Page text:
anchor 5 Tips on How to Vary your Anchor Text

Google Penguin was created to help cut down on the number of spam sites ranking on a SERP, but many quality sites were hit because they were overusing keywords and never varying the anchor text of links. There used to be a time when it was a good idea to plug in your keywords wherever you could and as often as you could, but Google no longer sees this as a positive. It’s a great idea to link to external sources or link internally to help users, but Google wants to see varying anchor texts in order to help keep the content human.

For those who are unfamiliar, anchor text refers to the text that you can see when you click on a hyperlink. The keywords you use throughout your content are considered keywords, but anchor text is the text that is usually highlighted in blue. For example, you can click on this link to the Higher Visibility homepage, and the words “this link” would be the anchor text.

SEOMoz also reports that Google only counts the anchor text that you use first if you have two different anchor texts pointing to the same URL.

Top 5 Ways to Diversify Your Anchor Text

Although it may seem simple to vary the anchor text used on your website, you still want to make sure that the anchor text fits well with your content and has something to do with the subject of your article. Consider some of the following tricks to help diversify your anchor text:

  1. Synonyms – This is by far the most popular way to vary your anchor text. This works well because the word you are going to use means the same thing; thus avoiding any re-writing. I’ve always found that I find synonyms that work even better than the anchor text I originally had in mind. For example, if your original anchor text is “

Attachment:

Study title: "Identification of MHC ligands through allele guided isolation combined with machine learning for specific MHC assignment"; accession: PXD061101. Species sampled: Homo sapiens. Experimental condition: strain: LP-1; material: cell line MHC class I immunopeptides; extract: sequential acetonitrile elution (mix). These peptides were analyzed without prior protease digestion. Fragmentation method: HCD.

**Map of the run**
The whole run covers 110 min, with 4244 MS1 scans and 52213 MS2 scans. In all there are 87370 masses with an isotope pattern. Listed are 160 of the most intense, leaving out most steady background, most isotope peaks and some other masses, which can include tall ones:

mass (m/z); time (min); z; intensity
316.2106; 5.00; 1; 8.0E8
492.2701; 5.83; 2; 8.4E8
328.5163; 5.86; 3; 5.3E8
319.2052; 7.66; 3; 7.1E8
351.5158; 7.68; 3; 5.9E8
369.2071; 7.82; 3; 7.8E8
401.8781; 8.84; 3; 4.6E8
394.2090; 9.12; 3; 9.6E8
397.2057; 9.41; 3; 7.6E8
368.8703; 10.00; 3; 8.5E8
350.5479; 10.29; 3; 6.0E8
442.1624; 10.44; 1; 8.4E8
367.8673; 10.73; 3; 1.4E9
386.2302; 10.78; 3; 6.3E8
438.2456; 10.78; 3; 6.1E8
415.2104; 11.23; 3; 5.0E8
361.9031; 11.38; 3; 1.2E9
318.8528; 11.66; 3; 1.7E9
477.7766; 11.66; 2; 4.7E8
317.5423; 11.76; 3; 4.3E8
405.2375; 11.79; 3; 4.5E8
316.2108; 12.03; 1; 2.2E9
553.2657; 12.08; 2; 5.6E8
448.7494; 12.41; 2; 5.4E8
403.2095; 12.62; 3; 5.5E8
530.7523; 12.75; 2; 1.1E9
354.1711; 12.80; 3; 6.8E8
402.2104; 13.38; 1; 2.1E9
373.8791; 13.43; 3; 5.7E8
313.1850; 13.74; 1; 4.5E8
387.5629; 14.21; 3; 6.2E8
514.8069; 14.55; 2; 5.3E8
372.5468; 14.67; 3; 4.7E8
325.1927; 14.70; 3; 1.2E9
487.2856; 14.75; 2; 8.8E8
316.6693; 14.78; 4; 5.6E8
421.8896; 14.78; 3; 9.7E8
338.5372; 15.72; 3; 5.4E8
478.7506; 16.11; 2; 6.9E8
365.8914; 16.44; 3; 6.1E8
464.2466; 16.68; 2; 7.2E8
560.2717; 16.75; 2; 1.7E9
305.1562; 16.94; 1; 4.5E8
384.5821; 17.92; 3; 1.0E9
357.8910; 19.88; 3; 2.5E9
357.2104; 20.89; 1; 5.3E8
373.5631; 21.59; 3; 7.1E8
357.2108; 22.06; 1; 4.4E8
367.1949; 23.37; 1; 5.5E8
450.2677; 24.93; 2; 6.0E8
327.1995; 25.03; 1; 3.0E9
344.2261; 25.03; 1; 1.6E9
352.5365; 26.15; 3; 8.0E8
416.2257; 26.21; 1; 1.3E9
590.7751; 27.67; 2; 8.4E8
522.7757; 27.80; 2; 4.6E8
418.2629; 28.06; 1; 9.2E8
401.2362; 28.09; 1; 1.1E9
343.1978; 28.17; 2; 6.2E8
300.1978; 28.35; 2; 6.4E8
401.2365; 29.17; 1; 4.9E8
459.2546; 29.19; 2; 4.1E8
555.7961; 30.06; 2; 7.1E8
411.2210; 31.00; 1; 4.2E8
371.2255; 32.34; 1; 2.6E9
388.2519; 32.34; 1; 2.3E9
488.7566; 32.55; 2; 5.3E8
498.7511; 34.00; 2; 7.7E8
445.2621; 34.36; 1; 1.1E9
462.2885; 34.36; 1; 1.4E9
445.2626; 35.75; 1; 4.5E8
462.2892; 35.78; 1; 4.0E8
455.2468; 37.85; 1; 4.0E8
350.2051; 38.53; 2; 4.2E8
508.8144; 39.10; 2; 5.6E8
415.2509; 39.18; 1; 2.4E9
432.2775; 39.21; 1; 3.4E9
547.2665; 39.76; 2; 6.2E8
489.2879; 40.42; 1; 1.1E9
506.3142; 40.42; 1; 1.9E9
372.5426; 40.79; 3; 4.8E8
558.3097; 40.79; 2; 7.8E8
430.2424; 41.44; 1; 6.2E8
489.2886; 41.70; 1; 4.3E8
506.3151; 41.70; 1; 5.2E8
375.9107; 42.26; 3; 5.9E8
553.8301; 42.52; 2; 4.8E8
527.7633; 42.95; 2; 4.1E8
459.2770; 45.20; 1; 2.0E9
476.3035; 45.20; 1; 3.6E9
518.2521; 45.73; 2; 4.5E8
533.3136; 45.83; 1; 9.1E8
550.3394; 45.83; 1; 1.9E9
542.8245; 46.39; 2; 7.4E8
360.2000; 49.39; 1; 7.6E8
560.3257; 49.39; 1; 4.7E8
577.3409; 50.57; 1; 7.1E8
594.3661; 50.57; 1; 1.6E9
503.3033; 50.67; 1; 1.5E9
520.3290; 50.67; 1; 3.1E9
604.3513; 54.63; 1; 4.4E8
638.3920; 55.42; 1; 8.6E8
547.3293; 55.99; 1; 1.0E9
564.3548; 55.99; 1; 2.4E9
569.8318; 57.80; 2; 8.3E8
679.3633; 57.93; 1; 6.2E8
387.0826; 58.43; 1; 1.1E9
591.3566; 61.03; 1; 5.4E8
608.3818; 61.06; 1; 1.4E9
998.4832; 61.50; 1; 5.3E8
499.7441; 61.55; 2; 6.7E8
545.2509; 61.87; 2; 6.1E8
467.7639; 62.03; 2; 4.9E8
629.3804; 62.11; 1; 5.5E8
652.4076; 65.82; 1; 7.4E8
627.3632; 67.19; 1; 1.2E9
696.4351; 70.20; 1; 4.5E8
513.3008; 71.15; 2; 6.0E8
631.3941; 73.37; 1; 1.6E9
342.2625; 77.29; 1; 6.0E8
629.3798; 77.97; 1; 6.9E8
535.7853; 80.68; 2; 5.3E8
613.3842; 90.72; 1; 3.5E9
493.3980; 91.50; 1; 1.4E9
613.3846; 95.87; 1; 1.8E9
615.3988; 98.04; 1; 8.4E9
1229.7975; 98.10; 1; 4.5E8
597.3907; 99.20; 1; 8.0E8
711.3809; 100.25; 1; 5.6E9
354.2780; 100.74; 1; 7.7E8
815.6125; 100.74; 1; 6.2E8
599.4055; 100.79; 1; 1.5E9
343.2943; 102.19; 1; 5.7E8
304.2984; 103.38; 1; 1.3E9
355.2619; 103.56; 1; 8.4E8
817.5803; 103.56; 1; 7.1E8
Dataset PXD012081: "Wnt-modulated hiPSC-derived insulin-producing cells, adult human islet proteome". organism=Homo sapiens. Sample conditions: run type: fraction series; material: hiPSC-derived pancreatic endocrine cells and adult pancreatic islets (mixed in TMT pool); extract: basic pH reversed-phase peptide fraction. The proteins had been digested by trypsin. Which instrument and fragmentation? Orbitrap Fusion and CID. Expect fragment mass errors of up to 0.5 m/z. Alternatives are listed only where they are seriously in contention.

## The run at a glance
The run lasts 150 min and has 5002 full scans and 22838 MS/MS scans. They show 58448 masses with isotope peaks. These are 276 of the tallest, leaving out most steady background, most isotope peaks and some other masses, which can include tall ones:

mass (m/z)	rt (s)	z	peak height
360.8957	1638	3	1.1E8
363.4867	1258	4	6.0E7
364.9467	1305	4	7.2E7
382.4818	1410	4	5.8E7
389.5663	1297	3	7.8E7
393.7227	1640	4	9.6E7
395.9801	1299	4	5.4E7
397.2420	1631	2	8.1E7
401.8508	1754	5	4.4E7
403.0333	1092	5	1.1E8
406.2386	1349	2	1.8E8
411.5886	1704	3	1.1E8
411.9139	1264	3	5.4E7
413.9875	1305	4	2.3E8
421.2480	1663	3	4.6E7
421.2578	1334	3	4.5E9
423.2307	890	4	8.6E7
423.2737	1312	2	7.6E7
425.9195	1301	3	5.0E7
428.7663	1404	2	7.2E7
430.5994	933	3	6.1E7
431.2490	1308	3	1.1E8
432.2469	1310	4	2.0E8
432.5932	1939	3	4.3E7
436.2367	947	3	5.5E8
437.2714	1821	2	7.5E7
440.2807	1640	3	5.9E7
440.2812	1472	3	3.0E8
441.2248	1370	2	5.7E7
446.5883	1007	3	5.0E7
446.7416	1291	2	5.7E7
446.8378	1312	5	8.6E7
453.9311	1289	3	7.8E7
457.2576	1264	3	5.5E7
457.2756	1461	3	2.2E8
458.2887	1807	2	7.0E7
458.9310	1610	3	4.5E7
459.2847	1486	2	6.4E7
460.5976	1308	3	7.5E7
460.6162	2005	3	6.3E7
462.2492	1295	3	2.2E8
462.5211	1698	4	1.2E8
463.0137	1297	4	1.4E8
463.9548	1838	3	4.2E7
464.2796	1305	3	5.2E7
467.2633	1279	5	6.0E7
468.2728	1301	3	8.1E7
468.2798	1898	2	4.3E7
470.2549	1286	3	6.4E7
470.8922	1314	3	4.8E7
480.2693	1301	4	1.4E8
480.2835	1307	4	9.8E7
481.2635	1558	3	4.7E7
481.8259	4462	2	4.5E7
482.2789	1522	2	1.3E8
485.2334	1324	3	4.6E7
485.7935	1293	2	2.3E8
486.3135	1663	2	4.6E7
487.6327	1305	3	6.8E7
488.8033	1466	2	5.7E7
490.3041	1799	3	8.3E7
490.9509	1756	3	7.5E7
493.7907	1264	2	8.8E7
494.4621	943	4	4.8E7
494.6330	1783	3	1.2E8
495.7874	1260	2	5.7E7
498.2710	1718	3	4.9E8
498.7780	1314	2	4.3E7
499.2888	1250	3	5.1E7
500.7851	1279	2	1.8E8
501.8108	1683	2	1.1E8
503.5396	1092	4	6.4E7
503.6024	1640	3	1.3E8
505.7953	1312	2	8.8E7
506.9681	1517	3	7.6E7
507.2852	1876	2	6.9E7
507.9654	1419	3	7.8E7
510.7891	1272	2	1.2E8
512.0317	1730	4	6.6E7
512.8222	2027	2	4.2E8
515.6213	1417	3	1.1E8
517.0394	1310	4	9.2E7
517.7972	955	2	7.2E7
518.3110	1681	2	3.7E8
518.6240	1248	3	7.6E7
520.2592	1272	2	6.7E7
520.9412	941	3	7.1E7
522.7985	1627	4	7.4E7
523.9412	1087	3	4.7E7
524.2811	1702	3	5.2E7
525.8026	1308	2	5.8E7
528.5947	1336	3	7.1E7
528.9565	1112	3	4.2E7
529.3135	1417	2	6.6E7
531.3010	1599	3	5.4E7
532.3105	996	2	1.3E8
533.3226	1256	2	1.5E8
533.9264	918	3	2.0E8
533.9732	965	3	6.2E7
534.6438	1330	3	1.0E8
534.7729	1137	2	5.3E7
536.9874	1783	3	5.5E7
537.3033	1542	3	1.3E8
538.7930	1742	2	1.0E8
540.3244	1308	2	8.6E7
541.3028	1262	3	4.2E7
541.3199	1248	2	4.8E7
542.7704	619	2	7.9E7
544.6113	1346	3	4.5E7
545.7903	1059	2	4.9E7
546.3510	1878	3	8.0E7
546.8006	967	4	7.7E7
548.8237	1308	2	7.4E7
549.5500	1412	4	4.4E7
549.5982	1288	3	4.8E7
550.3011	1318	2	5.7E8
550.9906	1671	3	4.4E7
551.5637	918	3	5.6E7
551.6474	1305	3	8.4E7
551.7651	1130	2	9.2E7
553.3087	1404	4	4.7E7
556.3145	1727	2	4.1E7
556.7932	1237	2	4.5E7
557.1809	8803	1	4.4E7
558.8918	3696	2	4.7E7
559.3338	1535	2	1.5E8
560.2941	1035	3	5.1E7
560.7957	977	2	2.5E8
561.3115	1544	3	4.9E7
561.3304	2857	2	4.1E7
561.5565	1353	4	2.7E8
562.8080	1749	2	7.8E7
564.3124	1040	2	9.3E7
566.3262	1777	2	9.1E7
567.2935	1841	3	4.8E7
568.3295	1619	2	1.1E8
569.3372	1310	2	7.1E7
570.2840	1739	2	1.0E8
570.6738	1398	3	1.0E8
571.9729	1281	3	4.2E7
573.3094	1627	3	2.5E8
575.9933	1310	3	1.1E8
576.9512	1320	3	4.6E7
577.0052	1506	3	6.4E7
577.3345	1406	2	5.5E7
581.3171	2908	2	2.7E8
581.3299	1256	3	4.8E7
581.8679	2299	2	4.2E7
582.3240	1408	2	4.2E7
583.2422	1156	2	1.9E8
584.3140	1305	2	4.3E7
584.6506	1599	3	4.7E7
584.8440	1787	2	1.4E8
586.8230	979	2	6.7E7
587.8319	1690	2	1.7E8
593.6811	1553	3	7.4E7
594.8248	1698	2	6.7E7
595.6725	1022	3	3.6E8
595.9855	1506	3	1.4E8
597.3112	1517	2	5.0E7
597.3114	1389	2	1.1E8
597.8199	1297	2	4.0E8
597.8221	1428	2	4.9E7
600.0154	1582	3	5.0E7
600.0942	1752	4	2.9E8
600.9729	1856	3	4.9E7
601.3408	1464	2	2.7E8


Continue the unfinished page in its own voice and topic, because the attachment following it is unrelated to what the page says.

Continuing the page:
2. Long Tail Anchor Text – This is a great way to help bring targeted traffic to your site (which often converts the best). Think about your keyword and then consider some of the long-tail versions of that keyword. For example, if someone was looking for “Italian restaurants in Tennessee” you may want to use this phrase as your anchor text as opposed to “restaurants in Tennessee” or “Italian restaurants.”
  3. URL – Using the URL of the link where your anchor text is pointing makes it easy for readers to know exactly where they are going. Although this isn’t my favorite way to vary an anchor text, I use this tactic when I’m referring to something that doesn’t look quite as natural. For example, a sentence such as “visit Highervisibility.com for more information” works well.
  4. Plurals – This is a very simple way to change your anchor text. Although this will usually involve changing the content around a bit (which many companies forget!), it’s probably the simplest way to diversify the text.
  5. Natural Terms – Using anchor text such as “click here” is usually not the first choice for many business owners, but it does help content look more natural. It’s tough to rank well when using an anchor text that is so broad and widely used, but this is focused on action. When a reader comes to the site, he/she will likely be more apt to click for more information.

Despite the idea that changing anchor texts is so easy, many companies are still ignoring its important. Even if your website did not take a hit from Google Penguin, there is most likely going to be another update in the near future. It is important to understand how anchor text works now so that you can avoid making mistakes going forward.